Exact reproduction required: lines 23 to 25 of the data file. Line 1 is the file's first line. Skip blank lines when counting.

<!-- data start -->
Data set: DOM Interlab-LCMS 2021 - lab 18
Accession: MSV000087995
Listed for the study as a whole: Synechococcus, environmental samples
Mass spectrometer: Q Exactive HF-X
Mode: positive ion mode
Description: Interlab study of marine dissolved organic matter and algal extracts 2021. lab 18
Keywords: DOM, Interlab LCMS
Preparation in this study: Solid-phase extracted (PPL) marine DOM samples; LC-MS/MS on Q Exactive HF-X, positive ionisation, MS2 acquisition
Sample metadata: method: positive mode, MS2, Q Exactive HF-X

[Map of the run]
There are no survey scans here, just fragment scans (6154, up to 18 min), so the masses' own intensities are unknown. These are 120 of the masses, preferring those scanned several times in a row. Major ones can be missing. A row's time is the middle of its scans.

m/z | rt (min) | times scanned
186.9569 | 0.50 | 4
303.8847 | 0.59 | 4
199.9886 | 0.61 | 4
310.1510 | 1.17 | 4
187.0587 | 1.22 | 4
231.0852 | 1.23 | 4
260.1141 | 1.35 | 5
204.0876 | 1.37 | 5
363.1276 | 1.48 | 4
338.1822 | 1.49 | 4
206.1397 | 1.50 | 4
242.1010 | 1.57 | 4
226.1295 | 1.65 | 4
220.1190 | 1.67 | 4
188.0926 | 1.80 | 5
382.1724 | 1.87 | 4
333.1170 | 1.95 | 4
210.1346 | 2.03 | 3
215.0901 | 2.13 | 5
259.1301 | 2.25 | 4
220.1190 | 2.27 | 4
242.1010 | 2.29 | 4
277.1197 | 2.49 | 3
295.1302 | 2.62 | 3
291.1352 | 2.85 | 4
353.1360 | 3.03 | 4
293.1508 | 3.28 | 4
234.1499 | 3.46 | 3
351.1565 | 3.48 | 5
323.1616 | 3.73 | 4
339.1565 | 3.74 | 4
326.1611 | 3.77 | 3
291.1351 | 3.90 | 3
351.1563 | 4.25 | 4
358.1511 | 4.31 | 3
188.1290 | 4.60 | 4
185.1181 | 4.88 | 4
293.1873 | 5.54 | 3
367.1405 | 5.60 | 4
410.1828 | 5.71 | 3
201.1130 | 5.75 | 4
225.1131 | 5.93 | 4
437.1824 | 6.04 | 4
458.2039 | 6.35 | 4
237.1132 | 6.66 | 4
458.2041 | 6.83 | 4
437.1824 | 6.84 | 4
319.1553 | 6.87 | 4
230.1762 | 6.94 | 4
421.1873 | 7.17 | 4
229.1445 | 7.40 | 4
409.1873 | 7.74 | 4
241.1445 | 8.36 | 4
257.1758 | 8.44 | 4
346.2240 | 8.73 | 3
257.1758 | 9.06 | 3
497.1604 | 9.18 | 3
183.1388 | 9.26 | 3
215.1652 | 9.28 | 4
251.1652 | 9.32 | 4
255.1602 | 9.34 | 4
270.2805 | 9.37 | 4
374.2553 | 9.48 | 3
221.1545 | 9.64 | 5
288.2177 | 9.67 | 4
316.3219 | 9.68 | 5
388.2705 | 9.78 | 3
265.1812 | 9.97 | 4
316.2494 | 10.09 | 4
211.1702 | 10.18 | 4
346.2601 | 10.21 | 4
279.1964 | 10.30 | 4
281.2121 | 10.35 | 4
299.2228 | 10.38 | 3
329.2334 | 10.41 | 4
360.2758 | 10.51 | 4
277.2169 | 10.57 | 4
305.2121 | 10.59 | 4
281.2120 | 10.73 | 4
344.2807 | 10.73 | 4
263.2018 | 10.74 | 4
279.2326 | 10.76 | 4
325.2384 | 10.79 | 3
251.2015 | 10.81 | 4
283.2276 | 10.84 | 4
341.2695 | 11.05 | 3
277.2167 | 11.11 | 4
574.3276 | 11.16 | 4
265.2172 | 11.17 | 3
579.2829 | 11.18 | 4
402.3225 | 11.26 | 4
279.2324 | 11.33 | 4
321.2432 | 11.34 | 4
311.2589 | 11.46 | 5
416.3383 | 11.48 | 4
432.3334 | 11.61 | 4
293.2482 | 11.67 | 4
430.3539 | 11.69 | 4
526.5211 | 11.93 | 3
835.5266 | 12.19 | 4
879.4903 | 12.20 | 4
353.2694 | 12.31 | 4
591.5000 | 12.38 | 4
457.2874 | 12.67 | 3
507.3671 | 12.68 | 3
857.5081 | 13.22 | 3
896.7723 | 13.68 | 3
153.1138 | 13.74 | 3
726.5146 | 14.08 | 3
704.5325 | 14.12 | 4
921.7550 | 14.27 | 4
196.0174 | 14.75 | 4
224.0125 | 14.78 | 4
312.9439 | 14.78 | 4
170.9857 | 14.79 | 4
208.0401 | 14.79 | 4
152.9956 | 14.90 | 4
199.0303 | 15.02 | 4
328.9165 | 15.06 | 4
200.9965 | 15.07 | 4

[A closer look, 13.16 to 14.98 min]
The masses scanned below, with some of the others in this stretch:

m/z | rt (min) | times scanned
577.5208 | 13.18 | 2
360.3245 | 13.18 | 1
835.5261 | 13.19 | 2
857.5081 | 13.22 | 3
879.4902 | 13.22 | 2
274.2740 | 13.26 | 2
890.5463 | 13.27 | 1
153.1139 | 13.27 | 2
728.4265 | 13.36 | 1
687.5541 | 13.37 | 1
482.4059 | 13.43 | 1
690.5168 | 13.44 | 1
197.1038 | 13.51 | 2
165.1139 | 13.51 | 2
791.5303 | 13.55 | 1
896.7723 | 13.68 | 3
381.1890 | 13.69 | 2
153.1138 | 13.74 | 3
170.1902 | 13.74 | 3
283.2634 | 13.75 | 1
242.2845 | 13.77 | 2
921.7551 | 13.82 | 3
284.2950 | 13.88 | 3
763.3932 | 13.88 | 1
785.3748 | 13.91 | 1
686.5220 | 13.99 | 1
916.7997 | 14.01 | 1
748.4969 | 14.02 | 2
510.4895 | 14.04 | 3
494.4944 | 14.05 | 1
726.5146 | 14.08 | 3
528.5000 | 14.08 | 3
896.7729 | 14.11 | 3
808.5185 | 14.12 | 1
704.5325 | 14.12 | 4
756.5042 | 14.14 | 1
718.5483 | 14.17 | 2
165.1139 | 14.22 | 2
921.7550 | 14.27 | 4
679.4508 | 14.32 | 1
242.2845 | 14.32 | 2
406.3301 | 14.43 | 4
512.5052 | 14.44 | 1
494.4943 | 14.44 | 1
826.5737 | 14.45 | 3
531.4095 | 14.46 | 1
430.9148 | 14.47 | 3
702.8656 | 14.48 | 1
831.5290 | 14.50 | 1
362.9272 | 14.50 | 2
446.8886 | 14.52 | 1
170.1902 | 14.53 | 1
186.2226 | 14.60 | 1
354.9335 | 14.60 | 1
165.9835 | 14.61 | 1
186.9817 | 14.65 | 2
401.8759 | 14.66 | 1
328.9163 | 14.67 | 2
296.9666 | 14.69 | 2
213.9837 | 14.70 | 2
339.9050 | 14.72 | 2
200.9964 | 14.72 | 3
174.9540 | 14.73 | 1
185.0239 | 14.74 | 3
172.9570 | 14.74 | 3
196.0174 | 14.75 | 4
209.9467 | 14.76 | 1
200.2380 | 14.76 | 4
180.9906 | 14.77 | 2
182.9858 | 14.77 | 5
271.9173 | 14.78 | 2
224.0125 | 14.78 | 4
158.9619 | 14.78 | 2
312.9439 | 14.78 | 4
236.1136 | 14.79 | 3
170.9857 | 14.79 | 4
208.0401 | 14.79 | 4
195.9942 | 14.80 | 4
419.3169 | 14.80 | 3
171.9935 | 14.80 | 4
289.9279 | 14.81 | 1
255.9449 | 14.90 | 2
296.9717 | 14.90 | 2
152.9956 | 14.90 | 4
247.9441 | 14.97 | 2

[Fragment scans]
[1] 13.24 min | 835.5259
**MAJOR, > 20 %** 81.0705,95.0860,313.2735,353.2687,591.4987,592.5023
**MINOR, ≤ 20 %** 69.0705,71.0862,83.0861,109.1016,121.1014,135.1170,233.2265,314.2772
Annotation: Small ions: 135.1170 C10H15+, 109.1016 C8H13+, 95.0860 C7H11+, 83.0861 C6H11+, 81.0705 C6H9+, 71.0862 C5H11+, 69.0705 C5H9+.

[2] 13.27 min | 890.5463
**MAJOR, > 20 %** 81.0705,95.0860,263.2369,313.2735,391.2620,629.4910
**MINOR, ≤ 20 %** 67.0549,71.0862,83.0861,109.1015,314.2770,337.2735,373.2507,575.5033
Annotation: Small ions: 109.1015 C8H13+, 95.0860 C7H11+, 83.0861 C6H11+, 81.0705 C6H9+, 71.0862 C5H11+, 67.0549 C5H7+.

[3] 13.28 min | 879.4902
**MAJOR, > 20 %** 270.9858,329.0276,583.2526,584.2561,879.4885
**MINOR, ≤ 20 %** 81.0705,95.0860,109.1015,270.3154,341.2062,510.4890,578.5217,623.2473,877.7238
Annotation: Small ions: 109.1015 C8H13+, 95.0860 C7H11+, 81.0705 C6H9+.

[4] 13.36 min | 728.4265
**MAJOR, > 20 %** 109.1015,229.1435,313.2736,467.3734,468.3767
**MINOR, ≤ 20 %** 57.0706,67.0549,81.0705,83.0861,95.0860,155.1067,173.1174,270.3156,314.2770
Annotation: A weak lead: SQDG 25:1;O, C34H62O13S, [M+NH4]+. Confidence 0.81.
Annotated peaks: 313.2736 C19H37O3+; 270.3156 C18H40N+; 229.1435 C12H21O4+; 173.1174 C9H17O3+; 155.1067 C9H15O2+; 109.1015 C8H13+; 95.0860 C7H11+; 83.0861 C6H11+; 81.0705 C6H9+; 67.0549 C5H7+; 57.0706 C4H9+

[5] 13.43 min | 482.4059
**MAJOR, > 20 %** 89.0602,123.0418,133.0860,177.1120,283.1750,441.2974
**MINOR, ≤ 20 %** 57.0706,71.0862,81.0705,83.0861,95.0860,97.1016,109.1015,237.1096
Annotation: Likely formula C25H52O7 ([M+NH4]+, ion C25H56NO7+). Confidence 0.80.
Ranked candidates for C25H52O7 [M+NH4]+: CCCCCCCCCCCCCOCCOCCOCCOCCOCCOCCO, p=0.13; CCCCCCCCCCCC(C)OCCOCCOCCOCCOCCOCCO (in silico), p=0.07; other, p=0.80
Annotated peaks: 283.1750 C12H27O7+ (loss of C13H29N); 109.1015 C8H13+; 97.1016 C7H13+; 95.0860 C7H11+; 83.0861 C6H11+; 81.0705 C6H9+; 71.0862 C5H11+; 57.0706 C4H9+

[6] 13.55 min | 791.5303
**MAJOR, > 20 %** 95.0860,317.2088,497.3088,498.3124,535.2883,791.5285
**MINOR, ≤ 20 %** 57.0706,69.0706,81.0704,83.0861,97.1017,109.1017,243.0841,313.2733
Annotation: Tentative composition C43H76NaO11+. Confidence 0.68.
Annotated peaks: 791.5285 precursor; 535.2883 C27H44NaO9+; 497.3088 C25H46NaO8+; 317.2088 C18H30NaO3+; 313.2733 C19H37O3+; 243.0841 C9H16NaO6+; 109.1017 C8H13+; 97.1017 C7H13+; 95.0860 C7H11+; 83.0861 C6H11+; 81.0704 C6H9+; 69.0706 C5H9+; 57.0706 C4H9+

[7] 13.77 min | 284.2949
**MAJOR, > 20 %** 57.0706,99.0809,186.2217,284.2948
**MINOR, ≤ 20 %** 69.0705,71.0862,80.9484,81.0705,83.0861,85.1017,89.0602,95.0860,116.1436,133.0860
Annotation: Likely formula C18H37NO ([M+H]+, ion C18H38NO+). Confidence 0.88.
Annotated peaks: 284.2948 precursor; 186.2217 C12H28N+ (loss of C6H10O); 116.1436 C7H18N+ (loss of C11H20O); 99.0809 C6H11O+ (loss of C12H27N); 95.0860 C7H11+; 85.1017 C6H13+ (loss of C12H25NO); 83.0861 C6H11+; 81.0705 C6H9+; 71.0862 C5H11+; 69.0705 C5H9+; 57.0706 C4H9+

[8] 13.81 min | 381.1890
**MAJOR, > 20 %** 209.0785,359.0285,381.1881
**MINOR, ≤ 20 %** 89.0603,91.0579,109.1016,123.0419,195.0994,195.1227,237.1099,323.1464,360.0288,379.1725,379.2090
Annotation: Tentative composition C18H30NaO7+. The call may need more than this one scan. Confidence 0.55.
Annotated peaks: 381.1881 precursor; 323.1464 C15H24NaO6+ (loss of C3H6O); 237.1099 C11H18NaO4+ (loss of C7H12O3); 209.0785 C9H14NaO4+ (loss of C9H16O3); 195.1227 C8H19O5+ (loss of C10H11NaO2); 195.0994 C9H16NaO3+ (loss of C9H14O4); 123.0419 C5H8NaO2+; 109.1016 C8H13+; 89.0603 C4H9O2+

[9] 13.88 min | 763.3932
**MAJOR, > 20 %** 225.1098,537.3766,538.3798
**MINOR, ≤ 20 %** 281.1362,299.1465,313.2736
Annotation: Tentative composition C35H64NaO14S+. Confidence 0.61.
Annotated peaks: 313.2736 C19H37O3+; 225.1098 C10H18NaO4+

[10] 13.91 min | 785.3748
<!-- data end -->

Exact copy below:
206.1397 | 1.50 | 4
242.1010 | 1.57 | 4
226.1295 | 1.65 | 4